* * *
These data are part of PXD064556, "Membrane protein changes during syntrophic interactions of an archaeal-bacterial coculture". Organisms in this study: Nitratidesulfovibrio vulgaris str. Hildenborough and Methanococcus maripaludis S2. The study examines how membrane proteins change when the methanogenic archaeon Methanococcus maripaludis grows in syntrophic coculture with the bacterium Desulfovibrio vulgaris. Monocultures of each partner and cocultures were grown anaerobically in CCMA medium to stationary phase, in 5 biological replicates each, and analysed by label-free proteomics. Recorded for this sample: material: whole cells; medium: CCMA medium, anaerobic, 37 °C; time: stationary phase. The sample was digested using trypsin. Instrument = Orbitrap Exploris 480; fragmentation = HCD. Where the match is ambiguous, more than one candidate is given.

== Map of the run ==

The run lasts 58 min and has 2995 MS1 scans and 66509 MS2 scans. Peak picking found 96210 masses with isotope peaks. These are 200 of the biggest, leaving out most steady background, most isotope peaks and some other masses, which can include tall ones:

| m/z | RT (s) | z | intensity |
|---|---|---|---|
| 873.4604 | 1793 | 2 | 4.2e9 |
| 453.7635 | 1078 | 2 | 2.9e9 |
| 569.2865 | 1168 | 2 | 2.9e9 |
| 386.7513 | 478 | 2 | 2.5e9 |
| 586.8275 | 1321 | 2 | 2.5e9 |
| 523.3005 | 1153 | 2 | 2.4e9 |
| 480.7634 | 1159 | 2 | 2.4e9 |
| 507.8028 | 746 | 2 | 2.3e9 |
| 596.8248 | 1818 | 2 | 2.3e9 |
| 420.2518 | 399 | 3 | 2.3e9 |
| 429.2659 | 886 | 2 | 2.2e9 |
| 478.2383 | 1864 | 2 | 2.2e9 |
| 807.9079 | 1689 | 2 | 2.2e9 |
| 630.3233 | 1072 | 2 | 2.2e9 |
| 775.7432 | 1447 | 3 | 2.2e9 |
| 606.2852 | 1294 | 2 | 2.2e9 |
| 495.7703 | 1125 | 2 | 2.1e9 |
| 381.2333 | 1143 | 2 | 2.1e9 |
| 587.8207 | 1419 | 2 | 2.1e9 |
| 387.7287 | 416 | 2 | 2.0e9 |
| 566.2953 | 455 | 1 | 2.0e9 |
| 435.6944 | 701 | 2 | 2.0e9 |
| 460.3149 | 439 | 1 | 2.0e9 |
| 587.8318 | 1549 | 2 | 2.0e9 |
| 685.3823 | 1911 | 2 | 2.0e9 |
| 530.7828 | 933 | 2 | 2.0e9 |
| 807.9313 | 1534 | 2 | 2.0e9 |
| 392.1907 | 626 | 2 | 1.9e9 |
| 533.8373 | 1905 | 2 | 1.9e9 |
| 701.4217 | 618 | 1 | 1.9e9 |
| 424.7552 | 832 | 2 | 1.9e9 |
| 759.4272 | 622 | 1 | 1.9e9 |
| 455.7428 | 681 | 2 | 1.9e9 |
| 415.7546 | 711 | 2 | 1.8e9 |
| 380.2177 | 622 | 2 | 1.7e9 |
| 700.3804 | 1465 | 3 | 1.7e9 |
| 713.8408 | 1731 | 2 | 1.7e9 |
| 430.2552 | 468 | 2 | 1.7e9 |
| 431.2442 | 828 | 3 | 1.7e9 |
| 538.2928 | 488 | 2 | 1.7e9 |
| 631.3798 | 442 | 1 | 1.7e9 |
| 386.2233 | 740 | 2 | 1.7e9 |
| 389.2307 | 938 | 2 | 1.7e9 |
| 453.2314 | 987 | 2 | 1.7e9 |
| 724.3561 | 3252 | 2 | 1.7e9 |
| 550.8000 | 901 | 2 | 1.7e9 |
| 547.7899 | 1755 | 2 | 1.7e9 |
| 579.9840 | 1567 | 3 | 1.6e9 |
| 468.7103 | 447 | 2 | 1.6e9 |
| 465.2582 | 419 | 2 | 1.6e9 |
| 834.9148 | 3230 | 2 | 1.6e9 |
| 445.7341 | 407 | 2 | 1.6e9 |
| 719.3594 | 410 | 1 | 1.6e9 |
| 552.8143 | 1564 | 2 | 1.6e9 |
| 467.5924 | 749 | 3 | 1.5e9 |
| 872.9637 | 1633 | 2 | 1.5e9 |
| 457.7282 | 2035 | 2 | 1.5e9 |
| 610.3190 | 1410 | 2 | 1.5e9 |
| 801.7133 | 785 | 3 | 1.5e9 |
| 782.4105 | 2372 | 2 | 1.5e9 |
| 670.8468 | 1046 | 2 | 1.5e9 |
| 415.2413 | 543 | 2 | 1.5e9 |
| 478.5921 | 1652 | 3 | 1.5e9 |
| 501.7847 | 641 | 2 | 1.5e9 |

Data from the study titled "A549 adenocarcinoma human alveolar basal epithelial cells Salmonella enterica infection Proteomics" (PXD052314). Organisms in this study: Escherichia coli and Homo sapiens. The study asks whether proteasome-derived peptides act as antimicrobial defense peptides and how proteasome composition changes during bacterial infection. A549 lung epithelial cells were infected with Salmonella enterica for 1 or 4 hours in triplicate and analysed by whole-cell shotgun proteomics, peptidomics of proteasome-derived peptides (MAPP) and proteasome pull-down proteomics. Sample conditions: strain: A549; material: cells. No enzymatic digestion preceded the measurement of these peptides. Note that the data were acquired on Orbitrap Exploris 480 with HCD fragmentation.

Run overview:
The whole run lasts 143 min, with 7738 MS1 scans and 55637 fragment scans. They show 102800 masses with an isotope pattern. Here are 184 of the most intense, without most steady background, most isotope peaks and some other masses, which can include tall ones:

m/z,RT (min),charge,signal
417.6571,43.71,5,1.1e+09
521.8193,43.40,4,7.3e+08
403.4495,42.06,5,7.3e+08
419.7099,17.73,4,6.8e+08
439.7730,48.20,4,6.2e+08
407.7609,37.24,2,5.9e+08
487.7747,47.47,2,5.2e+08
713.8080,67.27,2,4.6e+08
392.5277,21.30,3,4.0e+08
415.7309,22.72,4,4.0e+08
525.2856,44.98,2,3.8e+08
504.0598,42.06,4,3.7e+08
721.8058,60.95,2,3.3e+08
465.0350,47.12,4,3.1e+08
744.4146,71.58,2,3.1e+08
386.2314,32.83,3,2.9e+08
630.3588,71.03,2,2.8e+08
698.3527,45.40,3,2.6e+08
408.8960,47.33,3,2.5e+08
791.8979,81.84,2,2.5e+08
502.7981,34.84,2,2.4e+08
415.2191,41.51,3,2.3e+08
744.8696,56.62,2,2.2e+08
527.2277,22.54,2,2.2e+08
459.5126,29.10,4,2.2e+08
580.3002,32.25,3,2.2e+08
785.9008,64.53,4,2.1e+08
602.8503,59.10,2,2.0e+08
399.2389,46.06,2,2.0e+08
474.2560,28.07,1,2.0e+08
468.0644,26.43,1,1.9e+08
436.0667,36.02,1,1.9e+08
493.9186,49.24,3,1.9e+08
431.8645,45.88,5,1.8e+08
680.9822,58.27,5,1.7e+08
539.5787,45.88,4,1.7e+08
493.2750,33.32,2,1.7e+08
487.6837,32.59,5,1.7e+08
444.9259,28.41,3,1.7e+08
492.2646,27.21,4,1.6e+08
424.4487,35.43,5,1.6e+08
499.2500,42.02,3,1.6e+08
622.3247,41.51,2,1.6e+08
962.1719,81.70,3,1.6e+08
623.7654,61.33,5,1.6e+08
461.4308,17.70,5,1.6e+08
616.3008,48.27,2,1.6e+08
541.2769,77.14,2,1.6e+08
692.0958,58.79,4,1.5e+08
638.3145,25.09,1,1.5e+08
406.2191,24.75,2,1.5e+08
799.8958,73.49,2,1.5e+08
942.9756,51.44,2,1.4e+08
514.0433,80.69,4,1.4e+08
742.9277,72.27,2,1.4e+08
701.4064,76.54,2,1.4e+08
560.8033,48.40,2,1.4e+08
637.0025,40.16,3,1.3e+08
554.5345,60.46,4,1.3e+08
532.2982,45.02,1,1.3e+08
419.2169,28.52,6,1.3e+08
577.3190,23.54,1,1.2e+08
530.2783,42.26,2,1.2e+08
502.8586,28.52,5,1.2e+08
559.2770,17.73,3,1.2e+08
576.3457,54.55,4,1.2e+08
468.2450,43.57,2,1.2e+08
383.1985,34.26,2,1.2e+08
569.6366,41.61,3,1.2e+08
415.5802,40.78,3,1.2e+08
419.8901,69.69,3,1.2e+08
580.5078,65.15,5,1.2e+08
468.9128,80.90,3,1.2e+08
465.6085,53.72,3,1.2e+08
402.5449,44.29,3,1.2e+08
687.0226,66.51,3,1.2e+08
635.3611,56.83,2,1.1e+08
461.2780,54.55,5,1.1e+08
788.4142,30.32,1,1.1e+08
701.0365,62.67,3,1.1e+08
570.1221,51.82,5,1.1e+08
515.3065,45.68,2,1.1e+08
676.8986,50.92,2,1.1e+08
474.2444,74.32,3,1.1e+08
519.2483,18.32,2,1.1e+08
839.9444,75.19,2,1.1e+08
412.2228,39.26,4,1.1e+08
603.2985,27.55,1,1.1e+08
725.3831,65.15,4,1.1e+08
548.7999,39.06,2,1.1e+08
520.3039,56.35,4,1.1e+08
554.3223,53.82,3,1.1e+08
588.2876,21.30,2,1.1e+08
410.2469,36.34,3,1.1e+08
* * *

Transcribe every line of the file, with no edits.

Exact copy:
These data are part of PXD064556, "Membrane protein changes during syntrophic interactions of an archaeal-bacterial coculture". Organisms in this study: Nitratidesulfovibrio vulgaris str. Hildenborough and Methanococcus maripaludis S2. The study examines how membrane proteins change when the methanogenic archaeon Methanococcus maripaludis grows in syntrophic coculture with the bacterium Desulfovibrio vulgaris. Monocultures of each partner and cocultures were grown anaerobically in CCMA medium to stationary phase, in 5 biological replicates each, and analysed by label-free proteomics. Recorded for this sample: material: whole cells; medium: CCMA medium, anaerobic, 37 °C; time: stationary phase. The sample was digested using trypsin. Instrument = Orbitrap Exploris 480; fragmentation = HCD. Where the match is ambiguous, more than one candidate is given.

== Map of the run ==

The run lasts 58 min and has 2995 MS1 scans and 66509 MS2 scans. Peak picking found 96210 masses with isotope peaks. These are 200 of the biggest, leaving out most steady background, most isotope peaks and some other masses, which can include tall ones:

| m/z | RT (s) | z | intensity |
|---|---|---|---|
| 873.4604 | 1793 | 2 | 4.2e9 |
| 453.7635 | 1078 | 2 | 2.9e9 |
| 569.2865 | 1168 | 2 | 2.9e9 |
| 386.7513 | 478 | 2 | 2.5e9 |
| 586.8275 | 1321 | 2 | 2.5e9 |
| 523.3005 | 1153 | 2 | 2.4e9 |
| 480.7634 | 1159 | 2 | 2.4e9 |
| 507.8028 | 746 | 2 | 2.3e9 |
| 596.8248 | 1818 | 2 | 2.3e9 |
| 420.2518 | 399 | 3 | 2.3e9 |
| 429.2659 | 886 | 2 | 2.2e9 |
| 478.2383 | 1864 | 2 | 2.2e9 |
| 807.9079 | 1689 | 2 | 2.2e9 |
| 630.3233 | 1072 | 2 | 2.2e9 |
| 775.7432 | 1447 | 3 | 2.2e9 |
| 606.2852 | 1294 | 2 | 2.2e9 |
| 495.7703 | 1125 | 2 | 2.1e9 |
| 381.2333 | 1143 | 2 | 2.1e9 |
| 587.8207 | 1419 | 2 | 2.1e9 |
| 387.7287 | 416 | 2 | 2.0e9 |
| 566.2953 | 455 | 1 | 2.0e9 |
| 435.6944 | 701 | 2 | 2.0e9 |
| 460.3149 | 439 | 1 | 2.0e9 |
| 587.8318 | 1549 | 2 | 2.0e9 |
| 685.3823 | 1911 | 2 | 2.0e9 |
| 530.7828 | 933 | 2 | 2.0e9 |
| 807.9313 | 1534 | 2 | 2.0e9 |
| 392.1907 | 626 | 2 | 1.9e9 |
| 533.8373 | 1905 | 2 | 1.9e9 |
| 701.4217 | 618 | 1 | 1.9e9 |
| 424.7552 | 832 | 2 | 1.9e9 |
| 759.4272 | 622 | 1 | 1.9e9 |
| 455.7428 | 681 | 2 | 1.9e9 |
| 415.7546 | 711 | 2 | 1.8e9 |
| 380.2177 | 622 | 2 | 1.7e9 |
| 700.3804 | 1465 | 3 | 1.7e9 |
| 713.8408 | 1731 | 2 | 1.7e9 |
| 430.2552 | 468 | 2 | 1.7e9 |
| 431.2442 | 828 | 3 | 1.7e9 |
| 538.2928 | 488 | 2 | 1.7e9 |
| 631.3798 | 442 | 1 | 1.7e9 |
| 386.2233 | 740 | 2 | 1.7e9 |
| 389.2307 | 938 | 2 | 1.7e9 |
| 453.2314 | 987 | 2 | 1.7e9 |
| 724.3561 | 3252 | 2 | 1.7e9 |
| 550.8000 | 901 | 2 | 1.7e9 |
| 547.7899 | 1755 | 2 | 1.7e9 |
| 579.9840 | 1567 | 3 | 1.6e9 |
| 468.7103 | 447 | 2 | 1.6e9 |
| 465.2582 | 419 | 2 | 1.6e9 |
| 834.9148 | 3230 | 2 | 1.6e9 |
| 445.7341 | 407 | 2 | 1.6e9 |
| 719.3594 | 410 | 1 | 1.6e9 |
| 552.8143 | 1564 | 2 | 1.6e9 |
| 467.5924 | 749 | 3 | 1.5e9 |
| 872.9637 | 1633 | 2 | 1.5e9 |
| 457.7282 | 2035 | 2 | 1.5e9 |
| 610.3190 | 1410 | 2 | 1.5e9 |
| 801.7133 | 785 | 3 | 1.5e9 |
| 782.4105 | 2372 | 2 | 1.5e9 |
| 670.8468 | 1046 | 2 | 1.5e9 |
| 415.2413 | 543 | 2 | 1.5e9 |
| 478.5921 | 1652 | 3 | 1.5e9 |
| 501.7847 | 641 | 2 | 1.5e9 |

Data from the study titled "A549 adenocarcinoma human alveolar basal epithelial cells Salmonella enterica infection Proteomics" (PXD052314). Organisms in this study: Escherichia coli and Homo sapiens. The study asks whether proteasome-derived peptides act as antimicrobial defense peptides and how proteasome composition changes during bacterial infection. A549 lung epithelial cells were infected with Salmonella enterica for 1 or 4 hours in triplicate and analysed by whole-cell shotgun proteomics, peptidomics of proteasome-derived peptides (MAPP) and proteasome pull-down proteomics. Sample conditions: strain: A549; material: cells. No enzymatic digestion preceded the measurement of these peptides. Note that the data were acquired on Orbitrap Exploris 480 with HCD fragmentation.

Run overview:
The whole run lasts 143 min, with 7738 MS1 scans and 55637 fragment scans. They show 102800 masses with an isotope pattern. Here are 184 of the most intense, without most steady background, most isotope peaks and some other masses, which can include tall ones:

m/z,RT (min),charge,signal
417.6571,43.71,5,1.1e+09
521.8193,43.40,4,7.3e+08
403.4495,42.06,5,7.3e+08
419.7099,17.73,4,6.8e+08
439.7730,48.20,4,6.2e+08
407.7609,37.24,2,5.9e+08
487.7747,47.47,2,5.2e+08
713.8080,67.27,2,4.6e+08
392.5277,21.30,3,4.0e+08
415.7309,22.72,4,4.0e+08
525.2856,44.98,2,3.8e+08
504.0598,42.06,4,3.7e+08
721.8058,60.95,2,3.3e+08
465.0350,47.12,4,3.1e+08
744.4146,71.58,2,3.1e+08
386.2314,32.83,3,2.9e+08
630.3588,71.03,2,2.8e+08
698.3527,45.40,3,2.6e+08
408.8960,47.33,3,2.5e+08
791.8979,81.84,2,2.5e+08
502.7981,34.84,2,2.4e+08
415.2191,41.51,3,2.3e+08
744.8696,56.62,2,2.2e+08
527.2277,22.54,2,2.2e+08
459.5126,29.10,4,2.2e+08
580.3002,32.25,3,2.2e+08
785.9008,64.53,4,2.1e+08
602.8503,59.10,2,2.0e+08
399.2389,46.06,2,2.0e+08
474.2560,28.07,1,2.0e+08
468.0644,26.43,1,1.9e+08
436.0667,36.02,1,1.9e+08
493.9186,49.24,3,1.9e+08
431.8645,45.88,5,1.8e+08
680.9822,58.27,5,1.7e+08
539.5787,45.88,4,1.7e+08
493.2750,33.32,2,1.7e+08
487.6837,32.59,5,1.7e+08
444.9259,28.41,3,1.7e+08
492.2646,27.21,4,1.6e+08
424.4487,35.43,5,1.6e+08
499.2500,42.02,3,1.6e+08
622.3247,41.51,2,1.6e+08
962.1719,81.70,3,1.6e+08
623.7654,61.33,5,1.6e+08
461.4308,17.70,5,1.6e+08
616.3008,48.27,2,1.6e+08
541.2769,77.14,2,1.6e+08
692.0958,58.79,4,1.5e+08
638.3145,25.09,1,1.5e+08
406.2191,24.75,2,1.5e+08
799.8958,73.49,2,1.5e+08
942.9756,51.44,2,1.4e+08
514.0433,80.69,4,1.4e+08
742.9277,72.27,2,1.4e+08
701.4064,76.54,2,1.4e+08
560.8033,48.40,2,1.4e+08
637.0025,40.16,3,1.3e+08
554.5345,60.46,4,1.3e+08
532.2982,45.02,1,1.3e+08
419.2169,28.52,6,1.3e+08
577.3190,23.54,1,1.2e+08
530.2783,42.26,2,1.2e+08
502.8586,28.52,5,1.2e+08
559.2770,17.73,3,1.2e+08
576.3457,54.55,4,1.2e+08
468.2450,43.57,2,1.2e+08
383.1985,34.26,2,1.2e+08
569.6366,41.61,3,1.2e+08
415.5802,40.78,3,1.2e+08
419.8901,69.69,3,1.2e+08
580.5078,65.15,5,1.2e+08
468.9128,80.90,3,1.2e+08
465.6085,53.72,3,1.2e+08
402.5449,44.29,3,1.2e+08
687.0226,66.51,3,1.2e+08
635.3611,56.83,2,1.1e+08
461.2780,54.55,5,1.1e+08
788.4142,30.32,1,1.1e+08
701.0365,62.67,3,1.1e+08
570.1221,51.82,5,1.1e+08
515.3065,45.68,2,1.1e+08
676.8986,50.92,2,1.1e+08
474.2444,74.32,3,1.1e+08
519.2483,18.32,2,1.1e+08
839.9444,75.19,2,1.1e+08
412.2228,39.26,4,1.1e+08
603.2985,27.55,1,1.1e+08
725.3831,65.15,4,1.1e+08
548.7999,39.06,2,1.1e+08
520.3039,56.35,4,1.1e+08
554.3223,53.82,3,1.1e+08
588.2876,21.30,2,1.1e+08
410.2469,36.34,3,1.1e+08